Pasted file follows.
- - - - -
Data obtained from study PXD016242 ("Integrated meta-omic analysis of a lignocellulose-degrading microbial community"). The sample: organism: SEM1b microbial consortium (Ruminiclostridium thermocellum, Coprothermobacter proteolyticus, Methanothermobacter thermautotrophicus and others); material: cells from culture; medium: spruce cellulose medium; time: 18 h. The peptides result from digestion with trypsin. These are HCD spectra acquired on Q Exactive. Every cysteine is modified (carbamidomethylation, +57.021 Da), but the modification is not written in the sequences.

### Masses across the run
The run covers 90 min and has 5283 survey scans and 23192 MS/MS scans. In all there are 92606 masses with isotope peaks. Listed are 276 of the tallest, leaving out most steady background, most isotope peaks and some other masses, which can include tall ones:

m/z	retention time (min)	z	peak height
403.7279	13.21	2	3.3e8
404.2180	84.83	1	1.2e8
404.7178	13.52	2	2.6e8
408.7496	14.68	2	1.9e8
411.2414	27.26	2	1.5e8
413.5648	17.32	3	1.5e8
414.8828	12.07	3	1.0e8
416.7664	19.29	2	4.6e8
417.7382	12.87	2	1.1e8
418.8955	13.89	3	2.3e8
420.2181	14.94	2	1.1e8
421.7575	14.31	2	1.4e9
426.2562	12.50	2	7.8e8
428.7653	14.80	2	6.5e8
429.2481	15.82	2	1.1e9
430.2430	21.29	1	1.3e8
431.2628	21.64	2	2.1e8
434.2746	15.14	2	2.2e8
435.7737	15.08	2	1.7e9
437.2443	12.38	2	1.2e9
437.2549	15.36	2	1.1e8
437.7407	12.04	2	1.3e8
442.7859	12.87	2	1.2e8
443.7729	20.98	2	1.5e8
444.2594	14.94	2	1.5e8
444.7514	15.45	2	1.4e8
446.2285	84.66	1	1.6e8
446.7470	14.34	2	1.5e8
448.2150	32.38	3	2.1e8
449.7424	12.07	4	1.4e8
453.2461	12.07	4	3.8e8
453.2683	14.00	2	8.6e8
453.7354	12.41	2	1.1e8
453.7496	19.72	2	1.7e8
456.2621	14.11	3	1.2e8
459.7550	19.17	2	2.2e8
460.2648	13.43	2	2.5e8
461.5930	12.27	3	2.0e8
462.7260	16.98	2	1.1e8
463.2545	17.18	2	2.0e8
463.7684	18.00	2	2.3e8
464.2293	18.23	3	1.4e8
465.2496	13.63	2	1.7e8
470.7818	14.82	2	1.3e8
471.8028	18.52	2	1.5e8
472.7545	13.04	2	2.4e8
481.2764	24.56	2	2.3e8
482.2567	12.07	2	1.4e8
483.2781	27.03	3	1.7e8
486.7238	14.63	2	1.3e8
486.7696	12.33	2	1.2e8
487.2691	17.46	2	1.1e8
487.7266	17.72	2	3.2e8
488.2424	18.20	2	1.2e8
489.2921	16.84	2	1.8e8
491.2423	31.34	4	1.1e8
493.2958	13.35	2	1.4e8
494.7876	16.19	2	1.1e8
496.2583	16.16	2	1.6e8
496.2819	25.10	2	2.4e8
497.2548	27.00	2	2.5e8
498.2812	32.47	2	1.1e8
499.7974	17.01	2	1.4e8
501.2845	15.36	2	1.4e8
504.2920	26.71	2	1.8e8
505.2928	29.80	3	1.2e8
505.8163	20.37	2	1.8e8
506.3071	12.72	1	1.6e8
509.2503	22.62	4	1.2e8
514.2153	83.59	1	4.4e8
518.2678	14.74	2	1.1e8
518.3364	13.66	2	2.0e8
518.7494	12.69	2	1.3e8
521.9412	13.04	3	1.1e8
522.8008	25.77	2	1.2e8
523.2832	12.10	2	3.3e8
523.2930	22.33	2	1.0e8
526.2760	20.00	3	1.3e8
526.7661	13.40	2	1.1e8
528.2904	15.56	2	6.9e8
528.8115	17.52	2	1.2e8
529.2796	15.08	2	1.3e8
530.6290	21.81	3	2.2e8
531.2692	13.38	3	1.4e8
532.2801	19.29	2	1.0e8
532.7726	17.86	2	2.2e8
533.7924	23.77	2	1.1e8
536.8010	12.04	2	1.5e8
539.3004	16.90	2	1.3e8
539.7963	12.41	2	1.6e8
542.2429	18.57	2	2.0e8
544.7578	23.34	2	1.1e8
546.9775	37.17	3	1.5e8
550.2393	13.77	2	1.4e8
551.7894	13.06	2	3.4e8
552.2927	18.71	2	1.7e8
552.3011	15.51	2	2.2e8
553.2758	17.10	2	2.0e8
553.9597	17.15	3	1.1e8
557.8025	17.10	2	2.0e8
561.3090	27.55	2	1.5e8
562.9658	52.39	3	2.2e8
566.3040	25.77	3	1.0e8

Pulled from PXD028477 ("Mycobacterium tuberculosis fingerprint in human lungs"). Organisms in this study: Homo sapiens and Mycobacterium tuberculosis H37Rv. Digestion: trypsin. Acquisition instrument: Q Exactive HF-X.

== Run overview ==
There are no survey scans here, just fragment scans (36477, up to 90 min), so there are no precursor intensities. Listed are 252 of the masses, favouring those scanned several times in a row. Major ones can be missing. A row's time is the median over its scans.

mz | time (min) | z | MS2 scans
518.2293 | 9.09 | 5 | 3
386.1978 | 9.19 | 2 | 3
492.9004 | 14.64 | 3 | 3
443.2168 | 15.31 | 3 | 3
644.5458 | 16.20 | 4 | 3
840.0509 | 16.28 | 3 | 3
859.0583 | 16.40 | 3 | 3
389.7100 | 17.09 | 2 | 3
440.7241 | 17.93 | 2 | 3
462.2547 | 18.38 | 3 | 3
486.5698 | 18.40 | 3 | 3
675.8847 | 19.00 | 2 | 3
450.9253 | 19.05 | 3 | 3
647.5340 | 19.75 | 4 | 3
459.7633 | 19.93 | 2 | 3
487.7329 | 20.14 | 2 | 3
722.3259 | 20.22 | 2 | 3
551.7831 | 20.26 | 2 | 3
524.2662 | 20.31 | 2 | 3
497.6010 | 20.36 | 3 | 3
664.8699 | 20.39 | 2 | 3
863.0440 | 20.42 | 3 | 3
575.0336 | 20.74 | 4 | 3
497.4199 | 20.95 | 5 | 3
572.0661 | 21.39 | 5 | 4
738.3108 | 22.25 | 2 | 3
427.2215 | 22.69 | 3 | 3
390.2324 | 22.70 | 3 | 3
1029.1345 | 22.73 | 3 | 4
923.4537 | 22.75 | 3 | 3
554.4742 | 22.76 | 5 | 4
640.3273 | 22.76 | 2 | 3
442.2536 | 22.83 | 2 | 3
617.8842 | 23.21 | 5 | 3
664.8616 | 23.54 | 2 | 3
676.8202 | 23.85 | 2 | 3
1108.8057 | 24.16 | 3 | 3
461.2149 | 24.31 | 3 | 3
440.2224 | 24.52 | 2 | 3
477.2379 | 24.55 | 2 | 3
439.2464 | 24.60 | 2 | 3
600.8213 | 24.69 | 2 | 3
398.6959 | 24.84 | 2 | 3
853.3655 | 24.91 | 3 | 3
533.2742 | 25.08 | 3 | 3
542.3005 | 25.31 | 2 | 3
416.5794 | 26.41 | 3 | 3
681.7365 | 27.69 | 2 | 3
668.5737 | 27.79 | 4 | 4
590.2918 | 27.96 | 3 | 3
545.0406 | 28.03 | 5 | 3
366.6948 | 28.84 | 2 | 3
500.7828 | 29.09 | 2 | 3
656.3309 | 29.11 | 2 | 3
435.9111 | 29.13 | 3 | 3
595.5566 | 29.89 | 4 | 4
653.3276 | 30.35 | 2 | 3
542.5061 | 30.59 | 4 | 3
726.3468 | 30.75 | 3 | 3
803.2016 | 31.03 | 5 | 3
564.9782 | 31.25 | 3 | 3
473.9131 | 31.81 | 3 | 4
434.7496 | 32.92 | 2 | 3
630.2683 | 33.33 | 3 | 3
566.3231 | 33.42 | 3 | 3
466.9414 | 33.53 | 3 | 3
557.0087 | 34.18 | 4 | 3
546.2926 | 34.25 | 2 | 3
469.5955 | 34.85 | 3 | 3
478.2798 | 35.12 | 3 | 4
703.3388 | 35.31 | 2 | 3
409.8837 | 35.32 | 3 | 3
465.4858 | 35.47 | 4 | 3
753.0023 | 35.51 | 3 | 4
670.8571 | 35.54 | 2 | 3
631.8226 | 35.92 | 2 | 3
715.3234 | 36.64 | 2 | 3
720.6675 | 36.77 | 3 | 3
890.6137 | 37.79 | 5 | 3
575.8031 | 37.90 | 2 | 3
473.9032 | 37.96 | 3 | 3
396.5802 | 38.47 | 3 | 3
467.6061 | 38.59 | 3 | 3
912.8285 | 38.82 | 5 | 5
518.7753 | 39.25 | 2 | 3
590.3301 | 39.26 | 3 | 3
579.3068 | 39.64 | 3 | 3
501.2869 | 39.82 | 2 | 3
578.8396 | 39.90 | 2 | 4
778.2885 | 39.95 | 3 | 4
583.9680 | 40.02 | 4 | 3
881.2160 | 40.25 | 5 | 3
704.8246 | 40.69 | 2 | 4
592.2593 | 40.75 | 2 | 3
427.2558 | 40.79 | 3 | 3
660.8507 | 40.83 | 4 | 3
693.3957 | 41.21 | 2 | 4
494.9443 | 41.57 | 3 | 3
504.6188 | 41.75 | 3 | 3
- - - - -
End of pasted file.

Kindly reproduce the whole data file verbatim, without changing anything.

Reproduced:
Data obtained from study PXD016242 ("Integrated meta-omic analysis of a lignocellulose-degrading microbial community"). The sample: organism: SEM1b microbial consortium (Ruminiclostridium thermocellum, Coprothermobacter proteolyticus, Methanothermobacter thermautotrophicus and others); material: cells from culture; medium: spruce cellulose medium; time: 18 h. The peptides result from digestion with trypsin. These are HCD spectra acquired on Q Exactive. Every cysteine is modified (carbamidomethylation, +57.021 Da), but the modification is not written in the sequences.

### Masses across the run
The run covers 90 min and has 5283 survey scans and 23192 MS/MS scans. In all there are 92606 masses with isotope peaks. Listed are 276 of the tallest, leaving out most steady background, most isotope peaks and some other masses, which can include tall ones:

m/z	retention time (min)	z	peak height
403.7279	13.21	2	3.3e8
404.2180	84.83	1	1.2e8
404.7178	13.52	2	2.6e8
408.7496	14.68	2	1.9e8
411.2414	27.26	2	1.5e8
413.5648	17.32	3	1.5e8
414.8828	12.07	3	1.0e8
416.7664	19.29	2	4.6e8
417.7382	12.87	2	1.1e8
418.8955	13.89	3	2.3e8
420.2181	14.94	2	1.1e8
421.7575	14.31	2	1.4e9
426.2562	12.50	2	7.8e8
428.7653	14.80	2	6.5e8
429.2481	15.82	2	1.1e9
430.2430	21.29	1	1.3e8
431.2628	21.64	2	2.1e8
434.2746	15.14	2	2.2e8
435.7737	15.08	2	1.7e9
437.2443	12.38	2	1.2e9
437.2549	15.36	2	1.1e8
437.7407	12.04	2	1.3e8
442.7859	12.87	2	1.2e8
443.7729	20.98	2	1.5e8
444.2594	14.94	2	1.5e8
444.7514	15.45	2	1.4e8
446.2285	84.66	1	1.6e8
446.7470	14.34	2	1.5e8
448.2150	32.38	3	2.1e8
449.7424	12.07	4	1.4e8
453.2461	12.07	4	3.8e8
453.2683	14.00	2	8.6e8
453.7354	12.41	2	1.1e8
453.7496	19.72	2	1.7e8
456.2621	14.11	3	1.2e8
459.7550	19.17	2	2.2e8
460.2648	13.43	2	2.5e8
461.5930	12.27	3	2.0e8
462.7260	16.98	2	1.1e8
463.2545	17.18	2	2.0e8
463.7684	18.00	2	2.3e8
464.2293	18.23	3	1.4e8
465.2496	13.63	2	1.7e8
470.7818	14.82	2	1.3e8
471.8028	18.52	2	1.5e8
472.7545	13.04	2	2.4e8
481.2764	24.56	2	2.3e8
482.2567	12.07	2	1.4e8
483.2781	27.03	3	1.7e8
486.7238	14.63	2	1.3e8
486.7696	12.33	2	1.2e8
487.2691	17.46	2	1.1e8
487.7266	17.72	2	3.2e8
488.2424	18.20	2	1.2e8
489.2921	16.84	2	1.8e8
491.2423	31.34	4	1.1e8
493.2958	13.35	2	1.4e8
494.7876	16.19	2	1.1e8
496.2583	16.16	2	1.6e8
496.2819	25.10	2	2.4e8
497.2548	27.00	2	2.5e8
498.2812	32.47	2	1.1e8
499.7974	17.01	2	1.4e8
501.2845	15.36	2	1.4e8
504.2920	26.71	2	1.8e8
505.2928	29.80	3	1.2e8
505.8163	20.37	2	1.8e8
506.3071	12.72	1	1.6e8
509.2503	22.62	4	1.2e8
514.2153	83.59	1	4.4e8
518.2678	14.74	2	1.1e8
518.3364	13.66	2	2.0e8
518.7494	12.69	2	1.3e8
521.9412	13.04	3	1.1e8
522.8008	25.77	2	1.2e8
523.2832	12.10	2	3.3e8
523.2930	22.33	2	1.0e8
526.2760	20.00	3	1.3e8
526.7661	13.40	2	1.1e8
528.2904	15.56	2	6.9e8
528.8115	17.52	2	1.2e8
529.2796	15.08	2	1.3e8
530.6290	21.81	3	2.2e8
531.2692	13.38	3	1.4e8
532.2801	19.29	2	1.0e8
532.7726	17.86	2	2.2e8
533.7924	23.77	2	1.1e8
536.8010	12.04	2	1.5e8
539.3004	16.90	2	1.3e8
539.7963	12.41	2	1.6e8
542.2429	18.57	2	2.0e8
544.7578	23.34	2	1.1e8
546.9775	37.17	3	1.5e8
550.2393	13.77	2	1.4e8
551.7894	13.06	2	3.4e8
552.2927	18.71	2	1.7e8
552.3011	15.51	2	2.2e8
553.2758	17.10	2	2.0e8
553.9597	17.15	3	1.1e8
557.8025	17.10	2	2.0e8
561.3090	27.55	2	1.5e8
562.9658	52.39	3	2.2e8
566.3040	25.77	3	1.0e8

Pulled from PXD028477 ("Mycobacterium tuberculosis fingerprint in human lungs"). Organisms in this study: Homo sapiens and Mycobacterium tuberculosis H37Rv. Digestion: trypsin. Acquisition instrument: Q Exactive HF-X.

== Run overview ==
There are no survey scans here, just fragment scans (36477, up to 90 min), so there are no precursor intensities. Listed are 252 of the masses, favouring those scanned several times in a row. Major ones can be missing. A row's time is the median over its scans.

mz | time (min) | z | MS2 scans
518.2293 | 9.09 | 5 | 3
386.1978 | 9.19 | 2 | 3
492.9004 | 14.64 | 3 | 3
443.2168 | 15.31 | 3 | 3
644.5458 | 16.20 | 4 | 3
840.0509 | 16.28 | 3 | 3
859.0583 | 16.40 | 3 | 3
389.7100 | 17.09 | 2 | 3
440.7241 | 17.93 | 2 | 3
462.2547 | 18.38 | 3 | 3
486.5698 | 18.40 | 3 | 3
675.8847 | 19.00 | 2 | 3
450.9253 | 19.05 | 3 | 3
647.5340 | 19.75 | 4 | 3
459.7633 | 19.93 | 2 | 3
487.7329 | 20.14 | 2 | 3
722.3259 | 20.22 | 2 | 3
551.7831 | 20.26 | 2 | 3
524.2662 | 20.31 | 2 | 3
497.6010 | 20.36 | 3 | 3
664.8699 | 20.39 | 2 | 3
863.0440 | 20.42 | 3 | 3
575.0336 | 20.74 | 4 | 3
497.4199 | 20.95 | 5 | 3
572.0661 | 21.39 | 5 | 4
738.3108 | 22.25 | 2 | 3
427.2215 | 22.69 | 3 | 3
390.2324 | 22.70 | 3 | 3
1029.1345 | 22.73 | 3 | 4
923.4537 | 22.75 | 3 | 3
554.4742 | 22.76 | 5 | 4
640.3273 | 22.76 | 2 | 3
442.2536 | 22.83 | 2 | 3
617.8842 | 23.21 | 5 | 3
664.8616 | 23.54 | 2 | 3
676.8202 | 23.85 | 2 | 3
1108.8057 | 24.16 | 3 | 3
461.2149 | 24.31 | 3 | 3
440.2224 | 24.52 | 2 | 3
477.2379 | 24.55 | 2 | 3
439.2464 | 24.60 | 2 | 3
600.8213 | 24.69 | 2 | 3
398.6959 | 24.84 | 2 | 3
853.3655 | 24.91 | 3 | 3
533.2742 | 25.08 | 3 | 3
542.3005 | 25.31 | 2 | 3
416.5794 | 26.41 | 3 | 3
681.7365 | 27.69 | 2 | 3
668.5737 | 27.79 | 4 | 4
590.2918 | 27.96 | 3 | 3
545.0406 | 28.03 | 5 | 3
366.6948 | 28.84 | 2 | 3
500.7828 | 29.09 | 2 | 3
656.3309 | 29.11 | 2 | 3
435.9111 | 29.13 | 3 | 3
595.5566 | 29.89 | 4 | 4
653.3276 | 30.35 | 2 | 3
542.5061 | 30.59 | 4 | 3
726.3468 | 30.75 | 3 | 3
803.2016 | 31.03 | 5 | 3
564.9782 | 31.25 | 3 | 3
473.9131 | 31.81 | 3 | 4
434.7496 | 32.92 | 2 | 3
630.2683 | 33.33 | 3 | 3
566.3231 | 33.42 | 3 | 3
466.9414 | 33.53 | 3 | 3
557.0087 | 34.18 | 4 | 3
546.2926 | 34.25 | 2 | 3
469.5955 | 34.85 | 3 | 3
478.2798 | 35.12 | 3 | 4
703.3388 | 35.31 | 2 | 3
409.8837 | 35.32 | 3 | 3
465.4858 | 35.47 | 4 | 3
753.0023 | 35.51 | 3 | 4
670.8571 | 35.54 | 2 | 3
631.8226 | 35.92 | 2 | 3
715.3234 | 36.64 | 2 | 3
720.6675 | 36.77 | 3 | 3
890.6137 | 37.79 | 5 | 3
575.8031 | 37.90 | 2 | 3
473.9032 | 37.96 | 3 | 3
396.5802 | 38.47 | 3 | 3
467.6061 | 38.59 | 3 | 3
912.8285 | 38.82 | 5 | 5
518.7753 | 39.25 | 2 | 3
590.3301 | 39.26 | 3 | 3
579.3068 | 39.64 | 3 | 3
501.2869 | 39.82 | 2 | 3
578.8396 | 39.90 | 2 | 4
778.2885 | 39.95 | 3 | 4
583.9680 | 40.02 | 4 | 3
881.2160 | 40.25 | 5 | 3
704.8246 | 40.69 | 2 | 4
592.2593 | 40.75 | 2 | 3
427.2558 | 40.79 | 3 | 3
660.8507 | 40.83 | 4 | 3
693.3957 | 41.21 | 2 | 4
494.9443 | 41.57 | 3 | 3
504.6188 | 41.75 | 3 | 3